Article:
Fran: And but I also don't want to shy away from the sort of mass shooting reference, and because actually I want to be direct about it, I want to I worry there's not that kind of change we we all wish we could see. So maybe we have to change our thinking about it, we have to change our mode of thinking. And so I would love nothing more than for this movie to come into people's minds when these things happen. And to sort of think about the personal, think about the lives that suffer and then they have to endure with this pain and and maybe that can change our efforts and maybe that it will change the way we pay attention to these things.
Kenny: Absolutely. The other thing that struck me. So mass in a Christian context is the liturgy of the Eucharist, Catholic Mass, Episcopal Mass, we don't call it that in Methodism, but it's in the liturgy, when the Eucharist is present, its Mass. But liturgy means literally, “work of the people.” So again, the characters working together and working individually in a process that they don't know how it's gonna go, really is the ultimate expression of faith in a Christian sense,
Fran: Wow. I'm going to steal that. That's great.
Ann: I have a question, may I?
Kenny: Sure, please.
Ann: You have referenced “in a Christian setting” a few times. How do you think it would have gone in a temple or a mosque? Is the process of forgiveness different depending on one's religion?
Kenny: Yeah, I think so (that it is similar). I say that because it's my experience that, again, as France said, every faith tradition has, I think, that redemption and that forgiveness component. How they would would experience that, or what verbiage, or where in their tradition it would fit in, I'm not sure because I don't know, I guess, the ins and outs of the other traditions, but but I do think because it is a genuine sense of seeking redemption and forgiveness, I think that commonality, regardless of the specific faith, would uh it would ring true to that. I'm just speaking from the Christian tradition, and I wouldn't want to speak for the others, but I have no doubt. I think they have that inclusion.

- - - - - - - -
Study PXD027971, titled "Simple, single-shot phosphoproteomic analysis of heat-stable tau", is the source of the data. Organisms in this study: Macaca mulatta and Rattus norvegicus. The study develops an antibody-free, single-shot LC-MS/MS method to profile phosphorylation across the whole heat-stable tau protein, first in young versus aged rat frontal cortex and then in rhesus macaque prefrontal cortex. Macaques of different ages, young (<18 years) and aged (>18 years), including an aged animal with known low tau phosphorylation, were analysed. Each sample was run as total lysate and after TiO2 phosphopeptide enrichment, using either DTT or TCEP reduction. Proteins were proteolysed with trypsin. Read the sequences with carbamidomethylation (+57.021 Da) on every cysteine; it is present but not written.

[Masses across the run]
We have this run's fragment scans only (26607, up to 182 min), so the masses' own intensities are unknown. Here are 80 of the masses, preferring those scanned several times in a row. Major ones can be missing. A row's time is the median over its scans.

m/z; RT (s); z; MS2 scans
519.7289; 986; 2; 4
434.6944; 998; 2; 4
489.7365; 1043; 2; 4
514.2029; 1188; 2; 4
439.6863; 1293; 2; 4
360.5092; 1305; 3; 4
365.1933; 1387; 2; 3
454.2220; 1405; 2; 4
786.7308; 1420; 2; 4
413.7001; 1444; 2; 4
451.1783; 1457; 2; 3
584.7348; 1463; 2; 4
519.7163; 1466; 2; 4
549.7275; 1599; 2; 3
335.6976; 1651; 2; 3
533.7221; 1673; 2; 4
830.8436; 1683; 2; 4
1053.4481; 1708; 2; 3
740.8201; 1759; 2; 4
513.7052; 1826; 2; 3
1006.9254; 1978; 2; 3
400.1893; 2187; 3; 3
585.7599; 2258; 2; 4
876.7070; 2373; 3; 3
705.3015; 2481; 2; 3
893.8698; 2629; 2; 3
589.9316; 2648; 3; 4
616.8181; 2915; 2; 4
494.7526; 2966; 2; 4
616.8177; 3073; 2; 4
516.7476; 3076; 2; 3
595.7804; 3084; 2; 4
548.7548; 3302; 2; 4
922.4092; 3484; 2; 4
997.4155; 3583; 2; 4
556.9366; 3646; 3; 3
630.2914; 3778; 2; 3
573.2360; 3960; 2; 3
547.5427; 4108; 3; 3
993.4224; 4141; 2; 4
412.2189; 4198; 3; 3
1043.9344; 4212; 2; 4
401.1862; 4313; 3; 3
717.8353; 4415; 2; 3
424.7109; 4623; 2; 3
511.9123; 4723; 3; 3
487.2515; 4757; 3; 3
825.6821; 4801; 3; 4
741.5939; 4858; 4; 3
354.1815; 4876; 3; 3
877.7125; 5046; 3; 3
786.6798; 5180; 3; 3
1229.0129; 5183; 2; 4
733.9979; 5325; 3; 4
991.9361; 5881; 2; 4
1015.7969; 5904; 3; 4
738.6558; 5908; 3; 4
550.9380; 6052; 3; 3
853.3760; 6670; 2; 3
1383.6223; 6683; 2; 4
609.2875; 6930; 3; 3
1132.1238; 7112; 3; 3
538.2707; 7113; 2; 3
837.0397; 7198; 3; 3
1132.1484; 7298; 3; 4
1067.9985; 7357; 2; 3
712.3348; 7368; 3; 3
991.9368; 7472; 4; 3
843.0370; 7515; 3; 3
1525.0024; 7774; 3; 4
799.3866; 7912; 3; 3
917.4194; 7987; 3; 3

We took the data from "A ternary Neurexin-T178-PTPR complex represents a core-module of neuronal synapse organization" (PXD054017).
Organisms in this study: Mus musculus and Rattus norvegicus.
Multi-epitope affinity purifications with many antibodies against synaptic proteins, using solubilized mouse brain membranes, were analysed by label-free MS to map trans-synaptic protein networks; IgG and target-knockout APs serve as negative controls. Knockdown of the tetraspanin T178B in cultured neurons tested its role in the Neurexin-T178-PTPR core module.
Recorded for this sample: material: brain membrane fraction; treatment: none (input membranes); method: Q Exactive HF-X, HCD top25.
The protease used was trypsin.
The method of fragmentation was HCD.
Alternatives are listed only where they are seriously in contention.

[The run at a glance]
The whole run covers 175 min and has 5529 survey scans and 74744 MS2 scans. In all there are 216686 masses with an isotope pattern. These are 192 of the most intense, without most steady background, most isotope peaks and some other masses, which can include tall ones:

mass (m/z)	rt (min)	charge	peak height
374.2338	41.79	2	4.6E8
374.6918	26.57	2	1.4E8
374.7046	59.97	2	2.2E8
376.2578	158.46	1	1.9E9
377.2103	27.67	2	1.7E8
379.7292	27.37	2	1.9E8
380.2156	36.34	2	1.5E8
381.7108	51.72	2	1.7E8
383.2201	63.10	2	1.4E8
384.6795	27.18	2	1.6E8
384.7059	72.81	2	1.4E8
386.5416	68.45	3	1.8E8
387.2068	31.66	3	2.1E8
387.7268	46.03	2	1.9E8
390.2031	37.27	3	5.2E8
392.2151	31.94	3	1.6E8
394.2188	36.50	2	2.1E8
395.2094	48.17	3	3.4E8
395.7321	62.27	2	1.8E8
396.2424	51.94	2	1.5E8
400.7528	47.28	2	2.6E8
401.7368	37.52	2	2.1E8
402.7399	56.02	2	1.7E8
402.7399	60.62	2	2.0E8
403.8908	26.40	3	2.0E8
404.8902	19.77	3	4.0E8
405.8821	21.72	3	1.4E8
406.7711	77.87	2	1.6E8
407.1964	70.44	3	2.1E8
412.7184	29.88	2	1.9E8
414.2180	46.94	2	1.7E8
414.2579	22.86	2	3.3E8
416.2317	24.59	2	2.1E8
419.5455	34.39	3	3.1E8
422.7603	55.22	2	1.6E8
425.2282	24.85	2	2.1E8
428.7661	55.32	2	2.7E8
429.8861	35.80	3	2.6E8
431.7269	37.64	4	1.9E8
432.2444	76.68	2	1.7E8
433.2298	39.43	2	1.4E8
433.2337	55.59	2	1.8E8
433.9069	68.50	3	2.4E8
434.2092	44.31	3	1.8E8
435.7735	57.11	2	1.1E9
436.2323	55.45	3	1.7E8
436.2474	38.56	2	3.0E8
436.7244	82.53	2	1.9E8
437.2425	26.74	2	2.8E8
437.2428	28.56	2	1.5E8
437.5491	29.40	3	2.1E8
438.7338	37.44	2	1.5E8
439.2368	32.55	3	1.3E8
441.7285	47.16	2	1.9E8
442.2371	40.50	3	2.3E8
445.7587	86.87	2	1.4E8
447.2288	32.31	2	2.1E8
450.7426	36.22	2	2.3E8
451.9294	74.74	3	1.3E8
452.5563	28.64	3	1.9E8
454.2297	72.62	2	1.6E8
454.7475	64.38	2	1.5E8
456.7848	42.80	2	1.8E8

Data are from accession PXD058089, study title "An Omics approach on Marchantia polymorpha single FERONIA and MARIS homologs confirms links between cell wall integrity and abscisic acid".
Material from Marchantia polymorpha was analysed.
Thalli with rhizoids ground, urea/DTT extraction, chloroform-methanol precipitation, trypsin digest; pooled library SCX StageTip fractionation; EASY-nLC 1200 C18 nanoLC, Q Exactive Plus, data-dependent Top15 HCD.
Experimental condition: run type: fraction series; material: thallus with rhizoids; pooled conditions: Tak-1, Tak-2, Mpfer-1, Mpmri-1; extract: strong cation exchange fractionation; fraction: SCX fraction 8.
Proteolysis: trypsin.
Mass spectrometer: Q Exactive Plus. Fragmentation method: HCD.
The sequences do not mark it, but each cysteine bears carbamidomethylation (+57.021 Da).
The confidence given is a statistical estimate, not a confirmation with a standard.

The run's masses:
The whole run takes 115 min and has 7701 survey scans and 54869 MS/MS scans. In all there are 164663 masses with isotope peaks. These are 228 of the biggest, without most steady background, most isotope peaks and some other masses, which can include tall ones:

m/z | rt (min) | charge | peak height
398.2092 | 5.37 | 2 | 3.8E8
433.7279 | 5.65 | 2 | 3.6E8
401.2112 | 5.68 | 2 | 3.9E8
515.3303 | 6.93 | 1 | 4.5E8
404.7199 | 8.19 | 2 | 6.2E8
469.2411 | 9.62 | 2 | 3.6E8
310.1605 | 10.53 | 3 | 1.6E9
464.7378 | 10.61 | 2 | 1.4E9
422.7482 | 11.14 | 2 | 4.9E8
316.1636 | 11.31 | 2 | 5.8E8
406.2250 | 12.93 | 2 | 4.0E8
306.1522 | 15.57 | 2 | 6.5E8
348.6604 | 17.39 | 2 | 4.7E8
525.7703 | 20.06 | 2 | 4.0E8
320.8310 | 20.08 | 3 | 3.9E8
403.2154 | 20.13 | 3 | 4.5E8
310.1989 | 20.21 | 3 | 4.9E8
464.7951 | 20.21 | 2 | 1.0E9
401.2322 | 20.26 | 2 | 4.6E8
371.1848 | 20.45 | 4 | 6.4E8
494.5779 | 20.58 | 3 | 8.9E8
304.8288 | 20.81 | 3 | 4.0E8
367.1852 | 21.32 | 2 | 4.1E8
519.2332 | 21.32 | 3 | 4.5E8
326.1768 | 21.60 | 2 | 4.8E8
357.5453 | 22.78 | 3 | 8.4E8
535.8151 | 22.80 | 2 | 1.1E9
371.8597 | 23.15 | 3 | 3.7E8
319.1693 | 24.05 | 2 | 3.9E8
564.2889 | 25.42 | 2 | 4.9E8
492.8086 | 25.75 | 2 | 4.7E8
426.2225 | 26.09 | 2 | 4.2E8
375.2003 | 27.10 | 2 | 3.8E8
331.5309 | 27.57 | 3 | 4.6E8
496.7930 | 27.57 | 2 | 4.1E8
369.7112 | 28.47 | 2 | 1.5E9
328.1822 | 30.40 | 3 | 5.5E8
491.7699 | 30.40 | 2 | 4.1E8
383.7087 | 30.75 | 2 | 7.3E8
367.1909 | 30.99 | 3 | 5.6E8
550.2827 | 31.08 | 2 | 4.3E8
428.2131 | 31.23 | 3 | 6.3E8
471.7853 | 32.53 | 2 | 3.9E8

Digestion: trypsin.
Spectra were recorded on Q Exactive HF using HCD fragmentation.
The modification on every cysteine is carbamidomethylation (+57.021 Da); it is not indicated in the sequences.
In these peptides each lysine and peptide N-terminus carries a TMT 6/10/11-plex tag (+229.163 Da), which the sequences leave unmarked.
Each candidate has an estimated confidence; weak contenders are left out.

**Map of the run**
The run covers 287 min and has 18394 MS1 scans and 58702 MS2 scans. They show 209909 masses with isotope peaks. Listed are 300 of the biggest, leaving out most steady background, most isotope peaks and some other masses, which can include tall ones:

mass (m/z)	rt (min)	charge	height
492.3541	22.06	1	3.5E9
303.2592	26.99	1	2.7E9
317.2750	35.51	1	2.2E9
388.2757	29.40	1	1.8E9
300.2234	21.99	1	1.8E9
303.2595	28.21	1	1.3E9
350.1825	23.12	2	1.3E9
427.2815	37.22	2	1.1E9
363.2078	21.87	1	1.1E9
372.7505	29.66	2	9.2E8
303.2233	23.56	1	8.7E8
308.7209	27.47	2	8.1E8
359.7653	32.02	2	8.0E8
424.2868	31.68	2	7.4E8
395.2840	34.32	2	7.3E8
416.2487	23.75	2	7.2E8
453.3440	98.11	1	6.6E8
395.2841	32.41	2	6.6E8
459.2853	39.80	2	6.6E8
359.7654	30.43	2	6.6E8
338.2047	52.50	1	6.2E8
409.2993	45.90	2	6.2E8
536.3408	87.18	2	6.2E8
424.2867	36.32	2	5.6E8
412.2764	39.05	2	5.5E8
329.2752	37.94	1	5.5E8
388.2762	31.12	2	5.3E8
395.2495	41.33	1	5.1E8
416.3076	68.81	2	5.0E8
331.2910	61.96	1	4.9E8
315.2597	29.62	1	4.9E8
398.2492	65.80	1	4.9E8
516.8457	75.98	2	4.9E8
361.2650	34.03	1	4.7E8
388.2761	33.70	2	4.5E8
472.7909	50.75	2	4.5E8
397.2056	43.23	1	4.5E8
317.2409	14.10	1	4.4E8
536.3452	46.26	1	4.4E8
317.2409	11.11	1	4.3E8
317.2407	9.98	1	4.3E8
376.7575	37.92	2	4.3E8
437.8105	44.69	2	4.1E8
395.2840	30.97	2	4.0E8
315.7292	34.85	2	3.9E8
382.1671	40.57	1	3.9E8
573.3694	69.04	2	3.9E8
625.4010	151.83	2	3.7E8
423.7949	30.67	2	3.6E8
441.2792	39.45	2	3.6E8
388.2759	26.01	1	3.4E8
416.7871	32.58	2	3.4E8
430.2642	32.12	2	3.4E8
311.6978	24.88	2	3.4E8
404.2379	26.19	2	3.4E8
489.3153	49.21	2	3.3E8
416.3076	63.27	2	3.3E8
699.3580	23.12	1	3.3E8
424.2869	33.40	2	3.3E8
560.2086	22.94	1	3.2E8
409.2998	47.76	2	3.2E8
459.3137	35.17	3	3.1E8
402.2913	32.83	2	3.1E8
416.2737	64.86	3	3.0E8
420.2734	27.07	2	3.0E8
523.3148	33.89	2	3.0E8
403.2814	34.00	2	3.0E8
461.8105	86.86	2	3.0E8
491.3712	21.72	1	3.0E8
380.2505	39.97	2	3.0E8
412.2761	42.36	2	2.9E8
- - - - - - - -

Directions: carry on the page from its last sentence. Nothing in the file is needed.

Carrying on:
Ann: I think something that happens in this film is the awareness that human beings regardless, of all the names and places we attached to them are seeking the same thing. Yes. Which in it of itself does not matter just being able to drop and connect with one another. Uh, and God's presence in that however one experiences God is universal. I find so moving about this is uh, we're all here we, it doesn't matter.
Mike: I was going to throw a couple of things out for Ann and Fran. I'm going to get lighthearted, but then I'm going to take a super sharp right here in just a second. I gotta be Fanboy for about 10 seconds. One of my favorites, because I'm a closet horror movie addict, which is weird because here we are talking about Christianity. Oh my gosh, Fran, Cabin in the woods. I don't care if it was 10 years ago, one of my favorite horror movies of all time. I just got to get that out of the way buddy. It's the greatest man. I know,
Fran: Thank you.
Mike: It is so amazing and you are my favorite character. Thank you for so much Entertainment. My daughter is older now. I showed it to her. She adored it. So it will be something that will be passed on like fine jewelry from generation to generation.